Seven Habits of Highly Effective Ministers: Part 2
What does it mean to be an effective minister? What things should we bear in mind as we prepare for full time gospel work? How can we make sure our ministry will make an impact for the Kingdom of God? FRANK RETIEF provides us with seven wise habits to adopt as we seek to be effective ministers of the gospel of Jesus Christ.
Habit 3: Never be controlled by strong personalities
If you are thinking of any form of Christian ministry, make your mind up right now, that you will never be bullied by strong personalities that you meet in ministry. Rather, make the decision now that you will always try to surround yourself by godly committee members and leaders.
When I was growing up, as a young convert in churches, I observed how often ministers were intimidated by lay people on their parish councils. This was especially the case if a lay person held a senior position in a big firm, but even more so if that lay person had bit purse strings.
It is very easy to give into that kind of intimidation. However, I made up my mind that I could not, and would not ever live like that. I cannot live with people controlling my life because they are powerful in some way or because they are giving money.
In our church today, I will not accept a gift from anybody if it is given conditionally. If a gift is given with strings attached, I will not accept it, no matter what the gift is. I do not want anyone to have control over my ministry except God, the Holy Spirit, and the normal accountability I have to the people around me.
I made the decision in my own ministry that everybody on our committees and on our church council, has got to agree to grow spiritually. They have got to allow me to pastor them as much as I pastor anybody else. Likewise, they have got to be willing to pastor me, to hold me accountable and to help me if they see me making mistakes. We’ve got to grow, do you see? If we stop growing, everything stops growing.
If you are thinking about Christian ministry, promise yourself that you will never ever be controlled by powerful personalities. Rather, always be your own man before God. Likewise, make the promise now in your heart that you will be a person who is always growing spiritually, and that the people that you gather around you will be people who will grow as well.
As far as you can, don’t ever take into leadership people who are not open to change, people who are not flexible, or people who are not consistent or mature in their Christian walk.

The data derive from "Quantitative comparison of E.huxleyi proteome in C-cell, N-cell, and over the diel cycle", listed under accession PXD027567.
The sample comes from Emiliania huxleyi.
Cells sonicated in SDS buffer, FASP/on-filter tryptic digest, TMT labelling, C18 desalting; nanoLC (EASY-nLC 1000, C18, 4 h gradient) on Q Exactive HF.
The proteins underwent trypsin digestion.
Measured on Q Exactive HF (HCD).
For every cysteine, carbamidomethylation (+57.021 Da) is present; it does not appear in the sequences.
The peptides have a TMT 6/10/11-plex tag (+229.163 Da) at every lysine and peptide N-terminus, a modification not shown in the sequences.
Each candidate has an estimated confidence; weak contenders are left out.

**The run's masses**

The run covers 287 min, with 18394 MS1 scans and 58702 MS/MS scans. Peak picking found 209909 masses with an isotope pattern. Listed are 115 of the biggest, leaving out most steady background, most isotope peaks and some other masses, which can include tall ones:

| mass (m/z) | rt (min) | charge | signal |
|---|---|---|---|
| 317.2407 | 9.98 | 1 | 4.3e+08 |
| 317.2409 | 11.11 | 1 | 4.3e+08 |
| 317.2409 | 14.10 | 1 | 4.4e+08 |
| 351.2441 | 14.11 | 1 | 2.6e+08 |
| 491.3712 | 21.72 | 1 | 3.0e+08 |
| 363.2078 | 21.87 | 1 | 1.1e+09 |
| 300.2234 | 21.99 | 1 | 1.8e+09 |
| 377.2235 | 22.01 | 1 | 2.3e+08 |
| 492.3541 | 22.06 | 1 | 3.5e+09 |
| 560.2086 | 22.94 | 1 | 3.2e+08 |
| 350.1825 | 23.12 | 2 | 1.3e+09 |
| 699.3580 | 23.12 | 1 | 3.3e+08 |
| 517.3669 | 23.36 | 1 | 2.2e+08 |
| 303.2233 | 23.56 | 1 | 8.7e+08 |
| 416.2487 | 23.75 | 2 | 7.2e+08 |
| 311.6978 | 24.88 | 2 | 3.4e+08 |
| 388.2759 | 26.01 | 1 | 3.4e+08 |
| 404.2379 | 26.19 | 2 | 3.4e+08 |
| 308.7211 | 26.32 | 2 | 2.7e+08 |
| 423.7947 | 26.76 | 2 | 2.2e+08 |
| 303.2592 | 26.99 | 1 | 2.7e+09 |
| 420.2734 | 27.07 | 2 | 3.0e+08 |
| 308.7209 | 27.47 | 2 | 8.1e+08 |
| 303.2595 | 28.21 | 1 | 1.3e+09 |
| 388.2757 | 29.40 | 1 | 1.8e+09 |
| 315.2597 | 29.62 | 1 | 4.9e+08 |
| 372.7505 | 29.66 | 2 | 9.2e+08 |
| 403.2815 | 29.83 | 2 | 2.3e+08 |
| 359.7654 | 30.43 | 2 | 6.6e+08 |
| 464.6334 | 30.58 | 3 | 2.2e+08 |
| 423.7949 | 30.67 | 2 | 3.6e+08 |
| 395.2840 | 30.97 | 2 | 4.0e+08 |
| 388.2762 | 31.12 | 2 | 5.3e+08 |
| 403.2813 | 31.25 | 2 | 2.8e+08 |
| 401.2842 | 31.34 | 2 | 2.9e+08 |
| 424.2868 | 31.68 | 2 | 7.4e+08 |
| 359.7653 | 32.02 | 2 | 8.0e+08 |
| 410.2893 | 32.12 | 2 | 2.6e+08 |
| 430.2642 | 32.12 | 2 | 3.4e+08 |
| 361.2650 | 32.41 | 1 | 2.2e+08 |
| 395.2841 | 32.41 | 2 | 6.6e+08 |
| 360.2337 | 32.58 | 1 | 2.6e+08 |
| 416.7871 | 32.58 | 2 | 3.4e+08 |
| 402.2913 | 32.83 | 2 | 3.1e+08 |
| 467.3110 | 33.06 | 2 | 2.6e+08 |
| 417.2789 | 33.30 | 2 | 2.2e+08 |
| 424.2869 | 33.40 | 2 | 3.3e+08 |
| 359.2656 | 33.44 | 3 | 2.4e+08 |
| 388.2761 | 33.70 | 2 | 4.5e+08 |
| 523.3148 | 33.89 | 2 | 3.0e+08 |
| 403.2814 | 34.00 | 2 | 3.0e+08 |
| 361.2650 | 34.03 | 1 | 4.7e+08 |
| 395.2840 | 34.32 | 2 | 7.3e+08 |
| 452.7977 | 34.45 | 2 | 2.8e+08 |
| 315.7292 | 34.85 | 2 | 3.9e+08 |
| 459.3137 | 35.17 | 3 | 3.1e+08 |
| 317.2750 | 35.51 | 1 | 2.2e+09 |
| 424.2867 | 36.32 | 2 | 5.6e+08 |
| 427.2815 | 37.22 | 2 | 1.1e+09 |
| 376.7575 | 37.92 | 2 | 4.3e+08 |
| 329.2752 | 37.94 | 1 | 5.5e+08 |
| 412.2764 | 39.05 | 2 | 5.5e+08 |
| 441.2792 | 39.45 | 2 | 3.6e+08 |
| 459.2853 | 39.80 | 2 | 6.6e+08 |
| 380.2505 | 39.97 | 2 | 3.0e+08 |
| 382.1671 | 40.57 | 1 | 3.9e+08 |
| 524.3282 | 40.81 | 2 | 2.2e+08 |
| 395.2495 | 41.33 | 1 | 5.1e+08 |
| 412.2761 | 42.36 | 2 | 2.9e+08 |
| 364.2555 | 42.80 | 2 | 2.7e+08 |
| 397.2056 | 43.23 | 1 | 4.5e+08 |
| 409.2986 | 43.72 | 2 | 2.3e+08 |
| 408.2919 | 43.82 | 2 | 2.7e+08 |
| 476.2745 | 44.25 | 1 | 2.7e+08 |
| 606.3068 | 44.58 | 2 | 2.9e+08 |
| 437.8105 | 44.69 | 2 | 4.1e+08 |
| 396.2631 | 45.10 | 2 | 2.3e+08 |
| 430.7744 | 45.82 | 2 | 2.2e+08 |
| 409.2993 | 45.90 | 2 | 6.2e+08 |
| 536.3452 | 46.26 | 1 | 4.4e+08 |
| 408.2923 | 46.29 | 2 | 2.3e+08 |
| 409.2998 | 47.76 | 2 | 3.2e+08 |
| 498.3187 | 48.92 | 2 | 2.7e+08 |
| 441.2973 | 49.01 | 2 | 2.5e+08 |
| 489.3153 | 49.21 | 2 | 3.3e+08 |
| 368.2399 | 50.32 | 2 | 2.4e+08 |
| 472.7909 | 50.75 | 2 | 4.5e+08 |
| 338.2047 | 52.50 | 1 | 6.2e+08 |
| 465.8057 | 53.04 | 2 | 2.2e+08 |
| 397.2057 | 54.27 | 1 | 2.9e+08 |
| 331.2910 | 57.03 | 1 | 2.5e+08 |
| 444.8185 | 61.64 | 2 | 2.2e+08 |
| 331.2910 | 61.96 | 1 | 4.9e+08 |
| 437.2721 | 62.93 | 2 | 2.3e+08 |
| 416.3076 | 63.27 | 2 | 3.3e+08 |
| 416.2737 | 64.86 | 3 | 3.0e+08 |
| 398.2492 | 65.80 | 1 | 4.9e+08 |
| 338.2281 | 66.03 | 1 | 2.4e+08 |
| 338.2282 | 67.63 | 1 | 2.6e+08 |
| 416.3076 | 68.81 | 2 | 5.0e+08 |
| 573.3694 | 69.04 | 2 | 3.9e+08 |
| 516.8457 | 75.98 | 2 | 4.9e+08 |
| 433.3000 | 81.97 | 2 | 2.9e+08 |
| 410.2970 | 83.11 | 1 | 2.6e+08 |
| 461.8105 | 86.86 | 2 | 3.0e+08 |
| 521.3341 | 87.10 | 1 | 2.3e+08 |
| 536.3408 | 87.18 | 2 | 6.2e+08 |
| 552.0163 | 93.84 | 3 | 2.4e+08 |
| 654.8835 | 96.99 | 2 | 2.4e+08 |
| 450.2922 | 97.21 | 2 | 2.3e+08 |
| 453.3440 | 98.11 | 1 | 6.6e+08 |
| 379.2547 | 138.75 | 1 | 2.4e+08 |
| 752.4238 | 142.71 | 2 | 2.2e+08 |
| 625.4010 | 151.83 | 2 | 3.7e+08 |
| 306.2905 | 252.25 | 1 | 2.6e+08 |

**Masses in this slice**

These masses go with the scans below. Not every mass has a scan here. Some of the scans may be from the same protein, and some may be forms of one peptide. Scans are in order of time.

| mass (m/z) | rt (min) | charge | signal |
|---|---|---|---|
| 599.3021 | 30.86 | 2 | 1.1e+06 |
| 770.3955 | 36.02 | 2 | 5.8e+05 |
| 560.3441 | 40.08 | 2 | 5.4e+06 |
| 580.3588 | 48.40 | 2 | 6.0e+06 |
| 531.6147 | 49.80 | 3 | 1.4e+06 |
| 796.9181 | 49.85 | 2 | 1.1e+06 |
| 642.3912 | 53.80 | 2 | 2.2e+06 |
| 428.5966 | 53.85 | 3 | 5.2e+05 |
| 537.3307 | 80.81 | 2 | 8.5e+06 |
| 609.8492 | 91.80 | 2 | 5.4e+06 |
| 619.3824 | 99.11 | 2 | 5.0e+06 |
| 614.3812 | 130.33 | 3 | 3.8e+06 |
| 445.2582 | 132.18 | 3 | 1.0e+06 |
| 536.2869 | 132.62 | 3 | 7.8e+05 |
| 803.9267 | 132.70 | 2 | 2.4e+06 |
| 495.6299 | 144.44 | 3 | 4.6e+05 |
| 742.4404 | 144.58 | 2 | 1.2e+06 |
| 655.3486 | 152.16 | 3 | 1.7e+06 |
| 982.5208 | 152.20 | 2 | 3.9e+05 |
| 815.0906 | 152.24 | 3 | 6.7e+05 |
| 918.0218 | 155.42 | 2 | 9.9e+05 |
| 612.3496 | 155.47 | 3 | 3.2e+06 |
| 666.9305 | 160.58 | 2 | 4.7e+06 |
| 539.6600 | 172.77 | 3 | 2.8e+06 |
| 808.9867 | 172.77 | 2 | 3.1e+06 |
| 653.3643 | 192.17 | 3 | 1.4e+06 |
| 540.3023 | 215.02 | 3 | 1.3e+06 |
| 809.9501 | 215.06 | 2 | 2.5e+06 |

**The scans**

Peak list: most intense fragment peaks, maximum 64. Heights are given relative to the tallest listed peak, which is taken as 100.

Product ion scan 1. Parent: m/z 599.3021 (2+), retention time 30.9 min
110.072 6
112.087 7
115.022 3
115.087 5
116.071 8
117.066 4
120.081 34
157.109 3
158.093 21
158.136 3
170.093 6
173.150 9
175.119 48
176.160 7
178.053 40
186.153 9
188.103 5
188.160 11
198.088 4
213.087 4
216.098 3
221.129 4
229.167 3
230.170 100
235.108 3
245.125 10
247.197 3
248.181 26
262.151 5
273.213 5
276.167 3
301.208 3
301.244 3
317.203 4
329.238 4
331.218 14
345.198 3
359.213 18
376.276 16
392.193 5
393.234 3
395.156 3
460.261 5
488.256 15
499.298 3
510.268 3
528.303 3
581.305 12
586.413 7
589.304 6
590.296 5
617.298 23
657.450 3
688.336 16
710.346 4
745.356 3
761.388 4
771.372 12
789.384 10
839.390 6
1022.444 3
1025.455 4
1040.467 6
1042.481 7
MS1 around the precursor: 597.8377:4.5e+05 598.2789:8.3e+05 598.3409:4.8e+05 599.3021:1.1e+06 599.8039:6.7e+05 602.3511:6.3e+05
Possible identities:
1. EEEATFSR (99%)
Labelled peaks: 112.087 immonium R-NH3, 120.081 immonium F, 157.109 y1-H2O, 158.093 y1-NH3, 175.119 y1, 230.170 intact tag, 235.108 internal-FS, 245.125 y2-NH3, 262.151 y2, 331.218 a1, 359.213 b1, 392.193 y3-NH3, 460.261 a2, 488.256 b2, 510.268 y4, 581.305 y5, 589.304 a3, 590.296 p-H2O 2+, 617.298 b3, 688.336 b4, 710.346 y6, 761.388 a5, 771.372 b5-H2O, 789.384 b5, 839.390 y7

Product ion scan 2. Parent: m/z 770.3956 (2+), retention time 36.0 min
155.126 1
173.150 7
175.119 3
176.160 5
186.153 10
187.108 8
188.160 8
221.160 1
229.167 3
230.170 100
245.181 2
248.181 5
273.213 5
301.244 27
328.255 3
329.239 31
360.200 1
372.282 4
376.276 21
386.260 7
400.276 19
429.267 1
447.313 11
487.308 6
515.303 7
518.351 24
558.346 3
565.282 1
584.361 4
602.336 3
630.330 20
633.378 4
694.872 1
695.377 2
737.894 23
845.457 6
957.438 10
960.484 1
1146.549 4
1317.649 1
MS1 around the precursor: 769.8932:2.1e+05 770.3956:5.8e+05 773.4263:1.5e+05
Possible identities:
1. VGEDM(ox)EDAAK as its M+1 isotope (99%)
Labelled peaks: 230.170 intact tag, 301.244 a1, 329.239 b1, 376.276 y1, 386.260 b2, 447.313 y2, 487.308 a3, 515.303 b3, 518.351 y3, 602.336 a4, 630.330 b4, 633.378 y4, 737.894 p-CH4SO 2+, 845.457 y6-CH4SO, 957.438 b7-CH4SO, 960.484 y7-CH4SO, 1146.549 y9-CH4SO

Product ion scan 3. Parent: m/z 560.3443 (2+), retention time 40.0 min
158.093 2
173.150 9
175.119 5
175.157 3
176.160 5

Don’t ever take into leadership people who are stingy. Look for generous people. Even if someone does not have much money to give, make sure they have a generous spirit. The spirit permeates everything that happens in the church. When the leadership in your organization has a generous spirit, everybody eventually becomes generous. They become teachable, subject to discipline, willing to live by the rules of the game and willing to be partners with you in the ministry.
Habit Four: Always be willing to face issues head on
If you are thinking Christian ministry, always be willing to face issues and not duck them. Remember that you yourselves must live a disciplined life and be prepared to be brave enough to call people back into line if necessary.
If you ever get into a church, remember our Lord’s charge against the church at Pergamum, in Revelation Chapter 2. His problem with them was that they would not take action against wrong doers. I cannot tell you how many churches I know have been impacted because the leadership has not been willing to face up to the people who are doing wrong in the church. In order that the leaders don’t cause a scandal or rock the boat, they allow all those hypocrites to sit there. We’ve all got hypocrites in our churches, and we are all hypocritical to some level or another, but when you deliberately allow sin to go unchecked and unrebuked in a church or an organization, you are opening the flood gates of problems for yourself.
Frank Retief was a bishop of the Church of England in South Africa, and the rector of St James Church in Kenilworth, Cape Town. This article was based on a n address to Club 5 members in April 1996.